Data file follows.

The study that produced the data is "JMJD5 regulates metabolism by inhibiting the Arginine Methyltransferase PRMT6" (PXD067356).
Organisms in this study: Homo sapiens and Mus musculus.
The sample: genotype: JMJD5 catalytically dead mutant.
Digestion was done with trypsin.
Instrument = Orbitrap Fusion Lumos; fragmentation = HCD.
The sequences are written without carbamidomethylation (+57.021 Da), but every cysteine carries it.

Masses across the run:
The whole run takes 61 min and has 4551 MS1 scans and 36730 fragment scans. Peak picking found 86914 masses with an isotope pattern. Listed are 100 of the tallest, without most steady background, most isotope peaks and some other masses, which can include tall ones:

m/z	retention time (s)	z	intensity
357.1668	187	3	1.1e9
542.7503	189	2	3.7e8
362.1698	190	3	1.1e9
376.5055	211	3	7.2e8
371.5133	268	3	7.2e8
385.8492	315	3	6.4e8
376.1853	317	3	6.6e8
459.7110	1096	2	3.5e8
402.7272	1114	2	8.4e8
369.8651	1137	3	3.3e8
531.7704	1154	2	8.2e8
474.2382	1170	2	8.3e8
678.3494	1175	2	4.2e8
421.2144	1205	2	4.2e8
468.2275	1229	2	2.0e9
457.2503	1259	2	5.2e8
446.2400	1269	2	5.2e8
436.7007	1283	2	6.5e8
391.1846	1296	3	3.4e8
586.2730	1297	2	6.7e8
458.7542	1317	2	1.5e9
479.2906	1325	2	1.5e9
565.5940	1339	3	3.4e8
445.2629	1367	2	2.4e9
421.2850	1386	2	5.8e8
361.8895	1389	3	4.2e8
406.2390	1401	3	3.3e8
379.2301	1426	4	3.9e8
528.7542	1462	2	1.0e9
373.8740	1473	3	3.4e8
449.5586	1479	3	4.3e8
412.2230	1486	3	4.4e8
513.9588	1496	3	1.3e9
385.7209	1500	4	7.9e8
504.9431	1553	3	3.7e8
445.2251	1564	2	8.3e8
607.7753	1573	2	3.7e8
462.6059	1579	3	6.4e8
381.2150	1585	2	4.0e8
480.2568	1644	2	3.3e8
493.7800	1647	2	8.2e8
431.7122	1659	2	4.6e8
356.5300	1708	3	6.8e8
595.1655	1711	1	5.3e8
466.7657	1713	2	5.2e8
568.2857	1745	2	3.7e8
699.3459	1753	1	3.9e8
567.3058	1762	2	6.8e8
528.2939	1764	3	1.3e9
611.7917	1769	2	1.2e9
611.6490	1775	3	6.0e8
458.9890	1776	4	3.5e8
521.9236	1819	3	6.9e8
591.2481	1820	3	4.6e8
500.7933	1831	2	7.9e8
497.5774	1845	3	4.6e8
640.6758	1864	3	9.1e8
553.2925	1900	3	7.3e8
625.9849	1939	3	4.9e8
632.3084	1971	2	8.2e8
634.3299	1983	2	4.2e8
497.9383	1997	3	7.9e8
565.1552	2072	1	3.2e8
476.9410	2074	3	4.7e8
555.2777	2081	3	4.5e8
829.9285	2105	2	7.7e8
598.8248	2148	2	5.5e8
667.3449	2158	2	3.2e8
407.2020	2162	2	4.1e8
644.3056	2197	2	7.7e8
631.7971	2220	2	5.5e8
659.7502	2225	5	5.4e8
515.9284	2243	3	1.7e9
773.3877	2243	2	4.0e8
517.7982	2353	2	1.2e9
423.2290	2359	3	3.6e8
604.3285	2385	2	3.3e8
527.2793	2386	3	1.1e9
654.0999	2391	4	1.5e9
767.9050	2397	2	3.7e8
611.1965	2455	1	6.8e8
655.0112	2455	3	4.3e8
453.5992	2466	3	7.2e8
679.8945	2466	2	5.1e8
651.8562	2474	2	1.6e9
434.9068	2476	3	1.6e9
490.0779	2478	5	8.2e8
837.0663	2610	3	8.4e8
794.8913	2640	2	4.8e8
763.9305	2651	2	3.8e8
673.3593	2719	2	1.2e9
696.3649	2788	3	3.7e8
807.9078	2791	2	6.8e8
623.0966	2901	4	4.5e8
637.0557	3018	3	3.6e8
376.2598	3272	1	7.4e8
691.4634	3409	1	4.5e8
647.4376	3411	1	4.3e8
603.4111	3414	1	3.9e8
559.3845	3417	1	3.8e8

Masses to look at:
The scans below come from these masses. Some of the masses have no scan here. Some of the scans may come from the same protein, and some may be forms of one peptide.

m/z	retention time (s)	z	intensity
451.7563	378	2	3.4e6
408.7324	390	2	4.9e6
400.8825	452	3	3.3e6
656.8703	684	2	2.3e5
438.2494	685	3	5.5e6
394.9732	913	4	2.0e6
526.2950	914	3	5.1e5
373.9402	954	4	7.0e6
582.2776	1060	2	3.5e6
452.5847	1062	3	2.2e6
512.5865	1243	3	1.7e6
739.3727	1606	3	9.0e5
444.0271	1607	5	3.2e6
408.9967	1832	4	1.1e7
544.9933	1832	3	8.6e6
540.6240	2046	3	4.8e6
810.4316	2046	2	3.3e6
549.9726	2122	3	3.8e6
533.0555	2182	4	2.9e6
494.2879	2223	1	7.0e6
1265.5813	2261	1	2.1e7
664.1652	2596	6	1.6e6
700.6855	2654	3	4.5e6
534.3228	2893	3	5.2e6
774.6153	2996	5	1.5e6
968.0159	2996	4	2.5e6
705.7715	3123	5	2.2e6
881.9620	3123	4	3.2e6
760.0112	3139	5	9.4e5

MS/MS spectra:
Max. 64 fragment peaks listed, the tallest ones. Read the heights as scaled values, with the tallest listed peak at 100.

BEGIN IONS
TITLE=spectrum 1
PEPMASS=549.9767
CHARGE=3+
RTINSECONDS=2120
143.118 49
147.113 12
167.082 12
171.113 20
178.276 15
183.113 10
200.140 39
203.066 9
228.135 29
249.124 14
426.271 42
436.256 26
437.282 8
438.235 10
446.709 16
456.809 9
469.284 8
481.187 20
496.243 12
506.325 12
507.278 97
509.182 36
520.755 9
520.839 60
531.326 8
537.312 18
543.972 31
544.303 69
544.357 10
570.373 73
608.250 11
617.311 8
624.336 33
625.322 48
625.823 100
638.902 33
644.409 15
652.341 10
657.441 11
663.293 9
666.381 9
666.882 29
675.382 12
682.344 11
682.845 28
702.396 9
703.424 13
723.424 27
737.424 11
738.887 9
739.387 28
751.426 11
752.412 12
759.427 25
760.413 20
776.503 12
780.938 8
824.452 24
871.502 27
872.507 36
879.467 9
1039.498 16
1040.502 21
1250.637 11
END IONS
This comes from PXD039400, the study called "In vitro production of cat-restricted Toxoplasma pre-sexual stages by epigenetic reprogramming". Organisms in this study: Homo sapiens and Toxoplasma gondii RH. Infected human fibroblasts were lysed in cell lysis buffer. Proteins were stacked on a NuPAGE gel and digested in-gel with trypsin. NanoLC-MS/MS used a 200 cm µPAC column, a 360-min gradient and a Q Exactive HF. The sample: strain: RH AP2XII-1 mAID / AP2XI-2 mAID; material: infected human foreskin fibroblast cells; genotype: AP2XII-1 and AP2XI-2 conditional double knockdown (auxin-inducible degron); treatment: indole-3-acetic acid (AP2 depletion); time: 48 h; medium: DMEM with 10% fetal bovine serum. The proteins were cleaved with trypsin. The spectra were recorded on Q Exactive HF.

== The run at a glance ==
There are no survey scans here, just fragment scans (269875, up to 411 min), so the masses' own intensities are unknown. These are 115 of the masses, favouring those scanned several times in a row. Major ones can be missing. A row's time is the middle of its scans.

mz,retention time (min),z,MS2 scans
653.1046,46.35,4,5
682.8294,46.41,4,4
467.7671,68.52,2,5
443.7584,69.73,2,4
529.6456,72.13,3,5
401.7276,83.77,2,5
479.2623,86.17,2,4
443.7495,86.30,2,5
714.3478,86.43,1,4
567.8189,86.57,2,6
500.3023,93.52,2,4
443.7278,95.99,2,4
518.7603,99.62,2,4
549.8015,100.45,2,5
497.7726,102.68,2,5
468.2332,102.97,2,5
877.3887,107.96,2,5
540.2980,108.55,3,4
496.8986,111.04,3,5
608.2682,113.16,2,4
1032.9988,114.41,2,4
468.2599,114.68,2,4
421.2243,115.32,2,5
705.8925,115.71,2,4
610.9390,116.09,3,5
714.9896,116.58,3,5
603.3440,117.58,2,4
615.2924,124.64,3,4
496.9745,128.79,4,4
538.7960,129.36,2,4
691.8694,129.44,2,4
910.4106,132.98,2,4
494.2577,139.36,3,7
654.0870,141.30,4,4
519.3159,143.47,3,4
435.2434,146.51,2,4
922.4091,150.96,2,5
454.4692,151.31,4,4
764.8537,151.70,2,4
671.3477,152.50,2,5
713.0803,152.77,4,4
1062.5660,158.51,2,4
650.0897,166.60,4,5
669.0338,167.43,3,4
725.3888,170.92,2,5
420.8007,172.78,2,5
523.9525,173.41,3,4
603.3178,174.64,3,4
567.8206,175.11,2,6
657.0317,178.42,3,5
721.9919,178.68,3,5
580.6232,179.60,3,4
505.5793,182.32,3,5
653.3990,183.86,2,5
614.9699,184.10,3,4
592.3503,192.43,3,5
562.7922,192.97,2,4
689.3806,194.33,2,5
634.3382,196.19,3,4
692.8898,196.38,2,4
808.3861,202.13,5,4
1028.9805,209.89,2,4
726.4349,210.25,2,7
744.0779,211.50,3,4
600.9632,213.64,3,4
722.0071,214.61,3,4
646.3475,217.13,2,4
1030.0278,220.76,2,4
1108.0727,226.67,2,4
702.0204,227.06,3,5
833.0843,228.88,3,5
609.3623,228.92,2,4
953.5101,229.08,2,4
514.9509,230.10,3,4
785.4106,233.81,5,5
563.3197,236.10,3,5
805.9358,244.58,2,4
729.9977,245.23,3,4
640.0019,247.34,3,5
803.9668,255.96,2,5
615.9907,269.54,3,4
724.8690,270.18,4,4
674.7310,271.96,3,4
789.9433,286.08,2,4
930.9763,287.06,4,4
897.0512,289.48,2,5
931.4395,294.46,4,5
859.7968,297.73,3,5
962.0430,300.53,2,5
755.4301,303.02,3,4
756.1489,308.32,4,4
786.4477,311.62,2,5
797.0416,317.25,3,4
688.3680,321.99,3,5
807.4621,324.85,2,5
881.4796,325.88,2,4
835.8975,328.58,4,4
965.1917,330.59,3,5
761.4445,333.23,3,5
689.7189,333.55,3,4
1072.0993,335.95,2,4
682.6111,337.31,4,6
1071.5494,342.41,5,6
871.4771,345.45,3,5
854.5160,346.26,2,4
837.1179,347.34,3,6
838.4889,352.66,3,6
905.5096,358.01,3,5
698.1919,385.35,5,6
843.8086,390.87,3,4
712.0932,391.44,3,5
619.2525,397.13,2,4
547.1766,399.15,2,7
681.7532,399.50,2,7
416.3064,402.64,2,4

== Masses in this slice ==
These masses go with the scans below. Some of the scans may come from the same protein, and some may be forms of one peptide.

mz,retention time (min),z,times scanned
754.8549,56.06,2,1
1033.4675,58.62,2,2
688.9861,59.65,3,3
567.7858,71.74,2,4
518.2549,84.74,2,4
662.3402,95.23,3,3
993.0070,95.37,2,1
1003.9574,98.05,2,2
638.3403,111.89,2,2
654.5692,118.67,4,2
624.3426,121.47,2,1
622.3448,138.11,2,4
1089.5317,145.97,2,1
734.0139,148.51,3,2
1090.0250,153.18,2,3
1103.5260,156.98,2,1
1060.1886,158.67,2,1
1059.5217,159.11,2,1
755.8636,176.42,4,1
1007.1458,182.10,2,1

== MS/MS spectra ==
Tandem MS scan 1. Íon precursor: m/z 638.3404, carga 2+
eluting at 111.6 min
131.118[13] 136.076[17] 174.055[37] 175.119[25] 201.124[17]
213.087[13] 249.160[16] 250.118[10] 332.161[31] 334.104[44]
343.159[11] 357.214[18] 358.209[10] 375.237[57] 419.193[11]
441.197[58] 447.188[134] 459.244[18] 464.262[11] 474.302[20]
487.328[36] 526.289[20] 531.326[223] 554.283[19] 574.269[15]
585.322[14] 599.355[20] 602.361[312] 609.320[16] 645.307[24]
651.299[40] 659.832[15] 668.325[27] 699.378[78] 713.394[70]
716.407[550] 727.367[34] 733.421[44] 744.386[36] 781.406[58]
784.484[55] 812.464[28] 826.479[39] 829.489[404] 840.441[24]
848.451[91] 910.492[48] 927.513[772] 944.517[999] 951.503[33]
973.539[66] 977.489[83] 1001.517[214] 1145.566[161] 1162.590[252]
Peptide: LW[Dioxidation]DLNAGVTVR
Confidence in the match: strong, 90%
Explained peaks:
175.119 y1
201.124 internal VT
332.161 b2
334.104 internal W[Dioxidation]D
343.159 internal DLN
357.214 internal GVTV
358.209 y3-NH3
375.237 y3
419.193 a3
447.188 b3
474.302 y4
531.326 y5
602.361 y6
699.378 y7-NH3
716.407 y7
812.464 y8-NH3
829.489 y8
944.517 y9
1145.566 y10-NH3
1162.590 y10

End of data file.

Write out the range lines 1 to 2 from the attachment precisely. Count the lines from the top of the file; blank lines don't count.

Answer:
The study that produced the data is "JMJD5 regulates metabolism by inhibiting the Arginine Methyltransferase PRMT6" (PXD067356).
Organisms in this study: Homo sapiens and Mus musculus.